We will have 3 yards of mushroom compost delivered this week. When I begin filling my first wheelbarrow, I will think about the mulching techniques I have learned from many and various
gardeners over the past 10 years...
What I have learned so far:
1. This is a lot of work! So make it count for double the time & money: add nutrients while you mulch.
2. Apply it 2-3 inches deep to suppress weeds for the growing season. You still may get some, but usually they are easier to pull out of the loose mulch than the firm soil.
3. Make sure to leave your plants some wiggle room. Apply the mulch deeply, but leave it at least one inch away from the crown of the plant. Leave 2-3 inches of space all around tree trunks.
4. Do not apply hot compost (meaning mushroom compost or other nutrient rich sources) to woodland (e.g. ferns) or silver-leaved plants (lavender).
5. For garden areas in which you want to encourage self-seeding plants, use a garden fork to "tickle in" some compost over those areas. Christopher Lloyd talks all about this in his book Succession Planting for Year-Round Pleasure. He also covers many other aspects of ornamental gardens. (It is my favorite garden book\!)
6. If you are mulching with well-rotted mushroom compost, be sure to save some extra for patching you lawn, topping off your vegetable beds (or containers), and even your ornamental containers.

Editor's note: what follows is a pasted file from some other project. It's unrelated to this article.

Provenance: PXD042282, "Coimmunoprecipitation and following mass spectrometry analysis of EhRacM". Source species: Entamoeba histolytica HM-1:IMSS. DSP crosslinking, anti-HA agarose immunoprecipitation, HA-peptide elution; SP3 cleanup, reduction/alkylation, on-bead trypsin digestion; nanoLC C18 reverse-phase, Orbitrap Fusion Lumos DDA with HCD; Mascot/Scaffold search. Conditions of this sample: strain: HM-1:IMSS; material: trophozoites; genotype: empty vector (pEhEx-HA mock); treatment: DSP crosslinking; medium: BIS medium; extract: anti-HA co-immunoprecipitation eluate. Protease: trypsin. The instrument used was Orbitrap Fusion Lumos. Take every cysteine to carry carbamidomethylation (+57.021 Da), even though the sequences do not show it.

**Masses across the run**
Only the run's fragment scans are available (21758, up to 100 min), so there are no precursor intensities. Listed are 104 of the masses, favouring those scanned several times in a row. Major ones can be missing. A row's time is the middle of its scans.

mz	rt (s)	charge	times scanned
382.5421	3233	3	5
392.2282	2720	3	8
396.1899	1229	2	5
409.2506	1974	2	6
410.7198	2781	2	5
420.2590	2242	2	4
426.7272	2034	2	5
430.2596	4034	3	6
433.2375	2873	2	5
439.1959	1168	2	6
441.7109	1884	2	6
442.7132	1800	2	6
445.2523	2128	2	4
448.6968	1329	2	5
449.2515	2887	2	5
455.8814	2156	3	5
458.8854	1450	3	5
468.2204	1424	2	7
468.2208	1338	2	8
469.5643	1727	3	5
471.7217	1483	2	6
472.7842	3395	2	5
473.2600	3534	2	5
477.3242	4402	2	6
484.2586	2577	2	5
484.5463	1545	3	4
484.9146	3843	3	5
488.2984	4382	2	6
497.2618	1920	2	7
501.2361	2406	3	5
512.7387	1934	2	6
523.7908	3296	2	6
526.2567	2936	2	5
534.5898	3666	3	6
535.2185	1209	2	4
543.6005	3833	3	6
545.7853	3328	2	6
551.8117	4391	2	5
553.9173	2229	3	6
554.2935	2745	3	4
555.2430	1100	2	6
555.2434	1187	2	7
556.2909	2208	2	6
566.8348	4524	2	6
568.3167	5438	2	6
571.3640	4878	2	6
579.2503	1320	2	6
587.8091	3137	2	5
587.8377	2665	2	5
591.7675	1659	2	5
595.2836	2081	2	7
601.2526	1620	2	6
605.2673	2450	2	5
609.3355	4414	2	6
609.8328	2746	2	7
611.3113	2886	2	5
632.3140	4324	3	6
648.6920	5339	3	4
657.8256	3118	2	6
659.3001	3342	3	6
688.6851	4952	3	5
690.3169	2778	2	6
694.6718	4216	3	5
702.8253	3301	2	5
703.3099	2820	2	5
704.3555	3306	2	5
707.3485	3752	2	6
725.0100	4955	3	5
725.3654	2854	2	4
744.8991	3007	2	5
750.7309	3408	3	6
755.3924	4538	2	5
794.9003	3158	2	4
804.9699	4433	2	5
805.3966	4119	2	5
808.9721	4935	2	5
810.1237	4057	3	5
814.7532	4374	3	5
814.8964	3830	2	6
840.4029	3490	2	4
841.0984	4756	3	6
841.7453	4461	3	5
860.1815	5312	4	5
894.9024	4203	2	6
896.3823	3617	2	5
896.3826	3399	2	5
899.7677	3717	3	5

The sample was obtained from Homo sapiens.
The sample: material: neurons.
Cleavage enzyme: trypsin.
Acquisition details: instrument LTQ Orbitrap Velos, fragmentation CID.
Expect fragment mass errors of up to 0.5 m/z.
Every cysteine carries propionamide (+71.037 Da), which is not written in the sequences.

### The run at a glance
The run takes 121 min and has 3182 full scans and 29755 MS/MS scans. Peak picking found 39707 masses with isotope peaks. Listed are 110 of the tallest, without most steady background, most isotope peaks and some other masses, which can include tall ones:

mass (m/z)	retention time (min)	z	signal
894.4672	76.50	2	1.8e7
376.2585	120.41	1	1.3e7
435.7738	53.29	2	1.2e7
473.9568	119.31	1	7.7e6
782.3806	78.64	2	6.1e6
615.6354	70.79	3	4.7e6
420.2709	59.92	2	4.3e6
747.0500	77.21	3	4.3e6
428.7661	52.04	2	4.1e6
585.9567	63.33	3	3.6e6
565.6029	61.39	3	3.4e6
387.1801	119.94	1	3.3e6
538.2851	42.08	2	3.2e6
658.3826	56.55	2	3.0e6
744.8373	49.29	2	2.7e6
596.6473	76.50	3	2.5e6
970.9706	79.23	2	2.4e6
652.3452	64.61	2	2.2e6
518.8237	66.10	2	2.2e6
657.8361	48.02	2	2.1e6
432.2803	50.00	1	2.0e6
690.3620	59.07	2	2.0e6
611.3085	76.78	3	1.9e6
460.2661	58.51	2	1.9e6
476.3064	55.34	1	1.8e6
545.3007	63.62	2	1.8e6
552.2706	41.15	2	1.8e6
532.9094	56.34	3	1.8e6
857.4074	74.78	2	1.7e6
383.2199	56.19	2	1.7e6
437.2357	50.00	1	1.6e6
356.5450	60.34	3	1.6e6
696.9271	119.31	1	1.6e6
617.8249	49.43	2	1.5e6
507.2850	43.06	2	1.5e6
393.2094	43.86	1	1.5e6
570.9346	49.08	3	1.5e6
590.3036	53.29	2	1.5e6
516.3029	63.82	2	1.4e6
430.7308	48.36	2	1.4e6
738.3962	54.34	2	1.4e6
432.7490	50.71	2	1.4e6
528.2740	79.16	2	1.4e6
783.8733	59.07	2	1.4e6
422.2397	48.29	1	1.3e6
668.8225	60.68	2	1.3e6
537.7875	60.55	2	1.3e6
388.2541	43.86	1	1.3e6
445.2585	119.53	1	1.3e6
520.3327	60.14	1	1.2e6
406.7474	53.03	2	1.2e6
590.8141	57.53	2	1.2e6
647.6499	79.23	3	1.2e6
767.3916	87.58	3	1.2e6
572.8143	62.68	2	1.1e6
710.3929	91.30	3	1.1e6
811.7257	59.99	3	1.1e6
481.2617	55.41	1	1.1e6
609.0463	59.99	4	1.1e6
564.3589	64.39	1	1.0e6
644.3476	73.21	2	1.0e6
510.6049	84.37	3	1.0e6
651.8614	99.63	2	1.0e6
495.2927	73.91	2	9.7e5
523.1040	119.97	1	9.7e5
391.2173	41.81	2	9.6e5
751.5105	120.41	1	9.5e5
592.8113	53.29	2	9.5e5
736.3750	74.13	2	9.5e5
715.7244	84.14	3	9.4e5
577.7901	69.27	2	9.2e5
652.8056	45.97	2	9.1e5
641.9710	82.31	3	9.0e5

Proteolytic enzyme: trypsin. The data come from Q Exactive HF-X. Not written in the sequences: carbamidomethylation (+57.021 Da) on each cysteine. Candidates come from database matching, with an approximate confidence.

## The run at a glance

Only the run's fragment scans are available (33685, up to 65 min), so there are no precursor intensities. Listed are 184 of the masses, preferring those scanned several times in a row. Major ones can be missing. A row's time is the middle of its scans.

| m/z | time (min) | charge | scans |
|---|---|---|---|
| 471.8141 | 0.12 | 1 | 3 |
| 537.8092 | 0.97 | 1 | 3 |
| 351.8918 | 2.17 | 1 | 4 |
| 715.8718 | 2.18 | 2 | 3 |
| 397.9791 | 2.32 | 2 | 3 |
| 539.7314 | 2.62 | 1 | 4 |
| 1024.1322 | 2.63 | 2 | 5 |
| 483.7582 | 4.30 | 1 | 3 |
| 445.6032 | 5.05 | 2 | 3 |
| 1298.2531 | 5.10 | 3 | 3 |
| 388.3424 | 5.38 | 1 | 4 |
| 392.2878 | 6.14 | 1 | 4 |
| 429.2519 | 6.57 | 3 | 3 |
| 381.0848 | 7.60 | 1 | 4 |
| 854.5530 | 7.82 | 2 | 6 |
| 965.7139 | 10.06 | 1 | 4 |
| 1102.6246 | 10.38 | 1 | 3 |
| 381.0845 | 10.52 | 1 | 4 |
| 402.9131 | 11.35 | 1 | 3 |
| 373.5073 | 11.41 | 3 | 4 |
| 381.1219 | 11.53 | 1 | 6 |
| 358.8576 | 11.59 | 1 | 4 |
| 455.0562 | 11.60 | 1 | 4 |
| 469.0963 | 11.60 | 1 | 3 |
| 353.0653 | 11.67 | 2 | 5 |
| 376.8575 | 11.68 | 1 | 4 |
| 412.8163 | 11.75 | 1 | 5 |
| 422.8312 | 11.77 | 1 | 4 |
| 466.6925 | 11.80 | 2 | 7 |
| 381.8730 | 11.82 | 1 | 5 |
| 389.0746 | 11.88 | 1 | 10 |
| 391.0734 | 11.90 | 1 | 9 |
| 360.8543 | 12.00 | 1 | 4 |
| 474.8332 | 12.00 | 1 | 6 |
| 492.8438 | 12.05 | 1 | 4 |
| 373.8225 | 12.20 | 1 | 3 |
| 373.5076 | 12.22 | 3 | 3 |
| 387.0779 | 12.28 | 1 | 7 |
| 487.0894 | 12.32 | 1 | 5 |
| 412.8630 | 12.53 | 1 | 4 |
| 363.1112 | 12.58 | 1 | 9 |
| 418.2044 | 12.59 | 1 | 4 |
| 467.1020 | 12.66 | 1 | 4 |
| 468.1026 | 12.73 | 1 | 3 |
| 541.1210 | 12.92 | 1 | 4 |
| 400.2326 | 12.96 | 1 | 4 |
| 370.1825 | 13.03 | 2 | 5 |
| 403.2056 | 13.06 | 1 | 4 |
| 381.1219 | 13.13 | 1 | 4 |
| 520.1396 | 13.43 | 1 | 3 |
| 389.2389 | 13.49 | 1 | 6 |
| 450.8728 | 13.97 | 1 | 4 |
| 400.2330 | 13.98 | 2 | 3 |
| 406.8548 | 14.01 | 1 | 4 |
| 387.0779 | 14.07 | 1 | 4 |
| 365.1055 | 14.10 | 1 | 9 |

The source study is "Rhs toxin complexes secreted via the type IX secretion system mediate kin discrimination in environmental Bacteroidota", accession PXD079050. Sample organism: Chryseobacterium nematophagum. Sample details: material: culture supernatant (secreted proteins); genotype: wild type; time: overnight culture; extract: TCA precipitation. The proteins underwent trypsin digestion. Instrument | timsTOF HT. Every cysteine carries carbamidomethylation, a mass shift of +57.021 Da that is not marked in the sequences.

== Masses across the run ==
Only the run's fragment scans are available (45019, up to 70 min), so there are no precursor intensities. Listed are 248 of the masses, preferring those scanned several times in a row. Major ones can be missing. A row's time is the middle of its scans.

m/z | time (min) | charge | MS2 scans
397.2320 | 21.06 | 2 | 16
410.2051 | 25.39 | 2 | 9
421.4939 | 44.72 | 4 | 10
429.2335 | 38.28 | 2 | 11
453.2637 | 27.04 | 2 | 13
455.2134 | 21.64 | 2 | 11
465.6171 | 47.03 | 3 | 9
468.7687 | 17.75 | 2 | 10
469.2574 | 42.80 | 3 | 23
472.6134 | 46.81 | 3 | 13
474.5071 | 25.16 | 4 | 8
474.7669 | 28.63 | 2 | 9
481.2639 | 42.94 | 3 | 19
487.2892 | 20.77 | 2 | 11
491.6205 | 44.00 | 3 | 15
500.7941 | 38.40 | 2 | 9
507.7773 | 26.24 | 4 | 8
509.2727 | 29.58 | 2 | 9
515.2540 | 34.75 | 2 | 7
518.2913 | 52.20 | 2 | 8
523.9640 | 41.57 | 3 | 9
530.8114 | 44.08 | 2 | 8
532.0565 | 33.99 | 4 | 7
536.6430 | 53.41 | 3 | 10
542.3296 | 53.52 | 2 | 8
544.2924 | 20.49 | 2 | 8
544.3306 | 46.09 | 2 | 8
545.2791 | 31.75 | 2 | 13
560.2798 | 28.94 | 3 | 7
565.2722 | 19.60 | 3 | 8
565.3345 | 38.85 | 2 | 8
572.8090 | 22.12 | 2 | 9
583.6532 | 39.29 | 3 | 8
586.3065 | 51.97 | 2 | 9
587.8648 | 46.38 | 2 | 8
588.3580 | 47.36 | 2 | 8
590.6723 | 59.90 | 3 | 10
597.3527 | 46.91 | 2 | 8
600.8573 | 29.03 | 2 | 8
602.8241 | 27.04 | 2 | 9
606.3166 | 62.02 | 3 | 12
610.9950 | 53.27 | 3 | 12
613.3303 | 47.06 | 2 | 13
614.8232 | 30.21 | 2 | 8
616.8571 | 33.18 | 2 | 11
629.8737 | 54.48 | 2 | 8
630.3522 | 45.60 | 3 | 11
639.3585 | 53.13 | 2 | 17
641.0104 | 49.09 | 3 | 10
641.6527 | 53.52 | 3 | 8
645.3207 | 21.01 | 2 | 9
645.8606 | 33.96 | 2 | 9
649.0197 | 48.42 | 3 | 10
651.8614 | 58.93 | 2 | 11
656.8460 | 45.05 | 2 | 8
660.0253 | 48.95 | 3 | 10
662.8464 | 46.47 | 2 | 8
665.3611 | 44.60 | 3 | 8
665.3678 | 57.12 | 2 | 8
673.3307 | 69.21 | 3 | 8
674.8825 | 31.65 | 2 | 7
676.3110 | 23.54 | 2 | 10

7. You know you are a real gardener when just thinking of rotted plant and animal material gives you excited butterflies in your stomach... as opposed to the queasiness that most people feel in their stomachs.
Any more tips from my fellow gardeners?
Commented on Apr 06, 2013
Carol Brown, we too had a problem from the red mulch - but ours was a different kind of fungus
that resulted in stink horns. The first I'd ever seen of these awful things! Thankfully my intervention seems to have halted that issue, which I hear is not easy to do!
Choosing a countertop is one of the most exciting and one of the most debated parts of a kitchen remodel. The cabinets and the countertop are the bones of your kitchen, they lay the
foundation for the look and feel you create in your kitchen. Laminate used to be the revolutionary countertop material, then Corian and now granite.
For many clients, making a unique statement is important; for others ease of care and cleaning is top on their priority list. AK advises our clients to consider their lifestyle, how they use their kitchen, how long they want the countertop to retain it's 'like new' quality and the kind of upkeep they're willing to give it before they make a decision on material.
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Commented on Apr 04, 2013
Vinegar is the best way to dissolve lime deposit residue from hard water without damaging the
surface. I use it regularly to de-lime everything from cat water dishes and coffee pots to shower heads and faucets. Living in Wisconsin pretty much all my life it's just par for the course to do this vinegar maintenance. For the faucets just soak a rag in vinegar and wrap and let soak. Overnight is best but even a few hours helps!